by David Taylor, Councillor for St Edward's, Havering
The Mayor of London is on a crusade against motorists. According to Sadiq Khan, this is necessary to combat the problem of air pollution. His latest scheme, to extend the Ultra Low Emissions Zone (ULEZ) out to the whole of Greater London will, he claims, bring cleaner air to more Londoners. A no-brainer, surely?
It’s certainly generated controversy. The High Court will now hear a judicial review on the decision, with the possibility that it will tell the Mayor to go back to the drawing board, although this may only represent a stay of execution.
Why is it so controversial? Well, to enforce it, drivers with non-ULEZ compliant vehicles will be charged £12.50 a day.
Those who can’t afford to pay, or replace their vehicle, will have to stop driving. For those who can pay the charge, but who choose not to upgrade their car, they will be given a licence to keep driving their vehicle. The same vehicle that, according to the Mayor, is contributing to emissions responsible for killing thousands of Londoners!
Of course, we know ULEZ isn’t really about better air quality. Khan’s van tax is all about raising revenue. It’s a scheme designed to boost TfL’s coffers and to satisfy Khan’s unhealthy addiction to taxpayer’s cash. In fact, ULEZ is such a boost that TFL is predicting to deliver a surplus in 2023/24, to the tune of £79m. After years of teetering on the edge of bankruptcy.
Usually, it would be a good thing to see TfL sorting out its finances. But TfL is balancing the books on the backs of both small businesses and the poorest drivers. ULEZ is going to hit them hardest.
Now if you listened to some politicians, you’d be mistaken for thinking that Britain’s low-wage earners live life as medieval peasants, without access to any form of transport and simply working in local fields. “The poorest don’t own cars”, said a Romford Labour Councillor.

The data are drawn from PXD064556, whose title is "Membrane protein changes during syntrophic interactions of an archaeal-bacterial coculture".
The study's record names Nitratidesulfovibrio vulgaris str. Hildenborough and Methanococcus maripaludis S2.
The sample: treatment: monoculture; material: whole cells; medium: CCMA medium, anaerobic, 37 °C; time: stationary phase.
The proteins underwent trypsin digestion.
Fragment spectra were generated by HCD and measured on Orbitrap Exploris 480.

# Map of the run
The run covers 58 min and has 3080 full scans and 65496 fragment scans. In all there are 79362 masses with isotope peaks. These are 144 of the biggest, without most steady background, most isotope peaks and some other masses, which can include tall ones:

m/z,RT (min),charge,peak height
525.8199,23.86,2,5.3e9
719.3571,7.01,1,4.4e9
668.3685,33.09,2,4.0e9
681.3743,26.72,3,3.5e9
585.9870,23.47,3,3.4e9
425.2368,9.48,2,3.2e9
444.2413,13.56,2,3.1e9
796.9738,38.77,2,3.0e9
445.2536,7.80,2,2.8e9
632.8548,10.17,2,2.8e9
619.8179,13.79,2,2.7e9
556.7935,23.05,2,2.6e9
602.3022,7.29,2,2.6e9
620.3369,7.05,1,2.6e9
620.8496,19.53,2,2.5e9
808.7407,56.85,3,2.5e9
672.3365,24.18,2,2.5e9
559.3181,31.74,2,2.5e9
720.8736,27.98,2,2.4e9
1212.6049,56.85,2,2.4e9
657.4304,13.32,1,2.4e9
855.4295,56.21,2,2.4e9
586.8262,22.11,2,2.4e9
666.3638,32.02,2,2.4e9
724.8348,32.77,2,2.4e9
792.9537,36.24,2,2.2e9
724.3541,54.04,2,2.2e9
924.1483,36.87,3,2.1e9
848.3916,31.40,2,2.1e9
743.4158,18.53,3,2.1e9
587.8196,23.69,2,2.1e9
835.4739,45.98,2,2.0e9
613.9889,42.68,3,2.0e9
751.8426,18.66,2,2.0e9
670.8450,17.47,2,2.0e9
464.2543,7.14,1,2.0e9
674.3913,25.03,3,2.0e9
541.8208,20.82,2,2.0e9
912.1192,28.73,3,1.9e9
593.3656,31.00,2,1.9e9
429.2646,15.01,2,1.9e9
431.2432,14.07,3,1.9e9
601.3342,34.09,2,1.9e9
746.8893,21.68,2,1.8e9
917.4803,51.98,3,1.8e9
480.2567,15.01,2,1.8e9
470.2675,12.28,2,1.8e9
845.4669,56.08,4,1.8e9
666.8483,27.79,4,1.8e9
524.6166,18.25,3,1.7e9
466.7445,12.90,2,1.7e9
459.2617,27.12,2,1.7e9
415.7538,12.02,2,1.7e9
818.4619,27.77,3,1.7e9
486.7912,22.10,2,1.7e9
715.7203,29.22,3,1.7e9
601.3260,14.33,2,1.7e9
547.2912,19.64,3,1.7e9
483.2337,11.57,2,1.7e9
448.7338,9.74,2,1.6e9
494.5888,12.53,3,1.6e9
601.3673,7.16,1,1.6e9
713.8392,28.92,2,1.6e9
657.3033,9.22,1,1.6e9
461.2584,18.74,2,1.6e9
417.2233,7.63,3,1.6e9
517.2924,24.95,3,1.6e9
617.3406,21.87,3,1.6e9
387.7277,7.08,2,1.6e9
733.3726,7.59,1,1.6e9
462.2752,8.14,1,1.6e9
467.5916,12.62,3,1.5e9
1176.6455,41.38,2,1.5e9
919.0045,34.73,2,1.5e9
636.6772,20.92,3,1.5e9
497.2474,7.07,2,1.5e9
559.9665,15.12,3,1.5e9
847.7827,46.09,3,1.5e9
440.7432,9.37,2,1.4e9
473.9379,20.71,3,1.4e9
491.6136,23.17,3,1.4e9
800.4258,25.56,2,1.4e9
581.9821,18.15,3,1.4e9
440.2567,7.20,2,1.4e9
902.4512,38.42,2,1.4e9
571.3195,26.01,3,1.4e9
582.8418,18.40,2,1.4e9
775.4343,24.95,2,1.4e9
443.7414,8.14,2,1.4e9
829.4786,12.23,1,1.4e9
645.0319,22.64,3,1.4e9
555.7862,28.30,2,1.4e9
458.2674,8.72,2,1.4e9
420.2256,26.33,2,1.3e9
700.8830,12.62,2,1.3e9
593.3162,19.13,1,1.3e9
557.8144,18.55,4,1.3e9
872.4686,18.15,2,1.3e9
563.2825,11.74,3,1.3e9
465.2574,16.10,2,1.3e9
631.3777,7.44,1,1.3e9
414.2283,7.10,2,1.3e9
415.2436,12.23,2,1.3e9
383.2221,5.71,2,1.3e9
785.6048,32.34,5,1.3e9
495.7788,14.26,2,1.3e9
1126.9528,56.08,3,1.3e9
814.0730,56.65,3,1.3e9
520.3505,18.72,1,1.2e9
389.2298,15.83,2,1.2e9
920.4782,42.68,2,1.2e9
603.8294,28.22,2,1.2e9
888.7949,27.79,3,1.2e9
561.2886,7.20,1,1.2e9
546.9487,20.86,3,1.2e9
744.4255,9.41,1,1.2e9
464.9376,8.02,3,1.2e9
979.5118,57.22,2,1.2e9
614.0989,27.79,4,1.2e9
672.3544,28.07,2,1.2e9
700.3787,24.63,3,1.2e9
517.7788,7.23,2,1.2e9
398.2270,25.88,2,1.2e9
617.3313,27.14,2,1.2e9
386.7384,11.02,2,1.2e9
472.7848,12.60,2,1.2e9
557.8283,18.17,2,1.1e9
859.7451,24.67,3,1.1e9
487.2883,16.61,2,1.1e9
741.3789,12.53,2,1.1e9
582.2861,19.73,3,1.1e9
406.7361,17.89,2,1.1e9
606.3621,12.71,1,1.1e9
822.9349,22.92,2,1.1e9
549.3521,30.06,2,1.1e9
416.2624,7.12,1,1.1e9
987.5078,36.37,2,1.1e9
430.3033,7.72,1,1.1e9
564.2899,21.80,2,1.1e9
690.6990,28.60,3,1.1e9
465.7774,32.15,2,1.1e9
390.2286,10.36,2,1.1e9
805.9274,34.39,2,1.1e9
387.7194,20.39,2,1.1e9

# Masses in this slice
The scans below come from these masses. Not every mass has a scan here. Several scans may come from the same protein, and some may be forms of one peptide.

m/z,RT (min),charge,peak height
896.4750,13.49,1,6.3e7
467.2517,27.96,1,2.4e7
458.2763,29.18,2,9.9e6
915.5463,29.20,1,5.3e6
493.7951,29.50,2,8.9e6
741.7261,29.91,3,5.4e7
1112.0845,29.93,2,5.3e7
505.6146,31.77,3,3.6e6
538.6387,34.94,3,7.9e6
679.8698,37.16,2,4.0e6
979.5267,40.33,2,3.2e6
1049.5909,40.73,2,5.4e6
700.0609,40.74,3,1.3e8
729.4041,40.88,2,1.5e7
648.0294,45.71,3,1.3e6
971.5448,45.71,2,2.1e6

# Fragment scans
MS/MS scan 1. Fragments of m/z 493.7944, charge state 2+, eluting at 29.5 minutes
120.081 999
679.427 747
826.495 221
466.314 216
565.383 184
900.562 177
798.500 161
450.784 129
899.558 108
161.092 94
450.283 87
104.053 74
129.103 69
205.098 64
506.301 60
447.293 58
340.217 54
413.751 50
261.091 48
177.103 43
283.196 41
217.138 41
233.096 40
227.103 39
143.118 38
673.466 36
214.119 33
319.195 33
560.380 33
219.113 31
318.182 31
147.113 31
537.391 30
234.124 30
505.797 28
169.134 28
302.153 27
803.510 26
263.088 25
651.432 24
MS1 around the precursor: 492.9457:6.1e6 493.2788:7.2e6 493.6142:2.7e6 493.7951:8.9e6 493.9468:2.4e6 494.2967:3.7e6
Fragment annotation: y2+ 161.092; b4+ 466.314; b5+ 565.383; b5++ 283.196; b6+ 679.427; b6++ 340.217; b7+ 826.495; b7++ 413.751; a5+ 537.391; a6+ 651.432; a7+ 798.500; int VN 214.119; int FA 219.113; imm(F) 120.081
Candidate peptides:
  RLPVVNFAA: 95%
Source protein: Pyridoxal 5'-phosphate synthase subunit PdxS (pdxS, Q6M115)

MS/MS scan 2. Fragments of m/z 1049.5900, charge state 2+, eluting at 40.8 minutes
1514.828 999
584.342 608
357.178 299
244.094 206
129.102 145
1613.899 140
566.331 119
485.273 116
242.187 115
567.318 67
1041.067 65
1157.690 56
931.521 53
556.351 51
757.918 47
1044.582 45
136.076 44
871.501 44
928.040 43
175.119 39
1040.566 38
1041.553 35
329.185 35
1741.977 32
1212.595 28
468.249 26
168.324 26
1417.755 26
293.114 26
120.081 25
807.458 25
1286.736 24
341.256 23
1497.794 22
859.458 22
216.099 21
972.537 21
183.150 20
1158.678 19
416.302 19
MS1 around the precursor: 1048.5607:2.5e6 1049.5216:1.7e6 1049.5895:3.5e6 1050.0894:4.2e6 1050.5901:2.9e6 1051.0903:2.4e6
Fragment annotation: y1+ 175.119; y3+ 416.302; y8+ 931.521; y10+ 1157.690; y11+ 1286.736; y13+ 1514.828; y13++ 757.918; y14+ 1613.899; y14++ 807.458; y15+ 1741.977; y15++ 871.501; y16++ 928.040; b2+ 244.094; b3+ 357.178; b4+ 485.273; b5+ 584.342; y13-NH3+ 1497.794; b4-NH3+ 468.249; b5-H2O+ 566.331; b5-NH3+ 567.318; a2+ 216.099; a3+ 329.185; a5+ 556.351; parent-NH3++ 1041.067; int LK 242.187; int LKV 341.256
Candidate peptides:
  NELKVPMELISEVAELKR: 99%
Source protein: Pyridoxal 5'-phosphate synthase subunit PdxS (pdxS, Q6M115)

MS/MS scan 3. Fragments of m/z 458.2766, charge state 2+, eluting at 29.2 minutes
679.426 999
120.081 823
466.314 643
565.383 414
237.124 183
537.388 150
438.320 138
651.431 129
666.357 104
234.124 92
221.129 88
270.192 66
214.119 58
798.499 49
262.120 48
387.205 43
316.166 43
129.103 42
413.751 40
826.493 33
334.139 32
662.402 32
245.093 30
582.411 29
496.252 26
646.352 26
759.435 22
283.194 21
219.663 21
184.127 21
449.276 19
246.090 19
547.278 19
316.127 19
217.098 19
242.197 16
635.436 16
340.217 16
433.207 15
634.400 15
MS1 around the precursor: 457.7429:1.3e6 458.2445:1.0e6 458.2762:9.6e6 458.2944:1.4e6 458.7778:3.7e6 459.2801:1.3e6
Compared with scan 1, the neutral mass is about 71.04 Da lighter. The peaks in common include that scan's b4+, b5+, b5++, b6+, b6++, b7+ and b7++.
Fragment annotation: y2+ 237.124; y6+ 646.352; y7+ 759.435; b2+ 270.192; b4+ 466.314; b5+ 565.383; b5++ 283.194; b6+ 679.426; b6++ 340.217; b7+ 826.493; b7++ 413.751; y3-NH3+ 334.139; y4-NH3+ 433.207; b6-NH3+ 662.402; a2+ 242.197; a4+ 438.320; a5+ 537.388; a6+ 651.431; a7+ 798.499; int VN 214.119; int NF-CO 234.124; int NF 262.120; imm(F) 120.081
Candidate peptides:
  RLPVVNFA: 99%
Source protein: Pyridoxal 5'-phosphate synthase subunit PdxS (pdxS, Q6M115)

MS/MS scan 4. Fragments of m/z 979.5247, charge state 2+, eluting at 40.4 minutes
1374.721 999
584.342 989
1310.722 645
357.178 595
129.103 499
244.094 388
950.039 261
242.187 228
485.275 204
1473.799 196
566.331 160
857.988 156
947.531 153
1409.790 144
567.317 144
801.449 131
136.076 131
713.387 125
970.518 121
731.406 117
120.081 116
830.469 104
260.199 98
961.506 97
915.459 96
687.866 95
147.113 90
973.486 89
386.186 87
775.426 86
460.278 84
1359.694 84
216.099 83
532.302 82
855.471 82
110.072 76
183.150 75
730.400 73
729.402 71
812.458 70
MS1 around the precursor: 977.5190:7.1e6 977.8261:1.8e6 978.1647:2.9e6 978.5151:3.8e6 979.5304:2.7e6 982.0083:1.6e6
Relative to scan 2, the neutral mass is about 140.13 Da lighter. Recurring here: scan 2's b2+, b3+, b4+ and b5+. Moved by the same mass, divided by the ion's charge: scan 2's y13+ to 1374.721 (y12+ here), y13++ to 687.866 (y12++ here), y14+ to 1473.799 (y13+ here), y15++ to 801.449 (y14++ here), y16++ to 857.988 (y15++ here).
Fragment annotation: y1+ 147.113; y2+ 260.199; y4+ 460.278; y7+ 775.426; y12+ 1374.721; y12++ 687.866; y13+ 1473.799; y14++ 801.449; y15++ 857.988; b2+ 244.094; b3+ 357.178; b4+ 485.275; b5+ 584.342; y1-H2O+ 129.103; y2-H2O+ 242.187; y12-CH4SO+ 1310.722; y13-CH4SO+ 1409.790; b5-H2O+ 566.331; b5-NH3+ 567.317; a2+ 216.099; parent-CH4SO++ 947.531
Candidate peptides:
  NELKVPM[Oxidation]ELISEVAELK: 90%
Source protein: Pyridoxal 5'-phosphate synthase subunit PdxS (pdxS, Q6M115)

The data shows quite the opposite.
According to the ONS, the 10% lowest earners have a 35% car ownership rate. The second lowest 10% have a 50% ownership rate. Britain's poorest drive, in large numbers. What sets them apart from wealthier motorists is that their chances of owning a newer, ULEZ, compliant car is much lower.
It’s OK, Khan has declared. Because he is going to give those on benefits £2,000 to change their car over. It doesn’t matter that Autotrader reports there are not enough compliant cars on the market, Khan is convinced.
That’s despite the wide ranging impacts. Crucially, ULEZ isn’t just going to hurt those with non-compliant cars. It’s going to hit every London taxpayer in the pocket.
London’s boroughs operate huge fleets of vehicles. Refuse collection, parks services, passenger transport, even those little street sweepers that you see trundling along the road. They will all need to be ULEZ compliant. TFL has provided no exceptions for them.
These fleets are paid for by you and me, through council tax. Those taxes have already gone up this year, with the vast majority of councils in London hiking them by the maximum of 4.99 per cent. And the books were not balanced with ULEZ in mind.
In Havering Council, where I am elected, I asked the Leader if they had budgeted for the impact of ULEZ. They hadn’t. I asked, in a scrutiny meeting, if they knew the impact of ULEZ on carers and NHS staff. They don’t.
You see, ULEZ expansion to places like Havering wasn’t on the cards until very recently. So, councils hadn’t set aside vast sums of money to upgrade their fleets. This means they are going to need to borrow in order to become ULEZ compliant. That, or they will have to pay the fines.
The way councils budget for assets is different to the way you and I do. They attribute the ‘cost’ of each vehicle across its lifespan. So, a £10k car with a lifespan of 10 years will ‘cost’ the council £1k a year. This is known as ‘capitalisation’.
If the council suddenly has to ditch that vehicle after 5 years, then it has cost £2k a year. Even more worrying, it’ll sell for less than expected as ULEZ will mean it can’t be sold locally. On top of this, the council will now have to replace the vehicle with a more expensive new one, likely with a loan.
So, we will have a triple-whammy of financial hits to our already fragile council finances.
And who is going to cover this sudden gap in the budget?
You and I. Our taxes.
Whether you have a ULEZ compliant car, or not, you are going to be hit by this regressive attack on motorists. TFL will profit, of course, but the rest of us will lose out.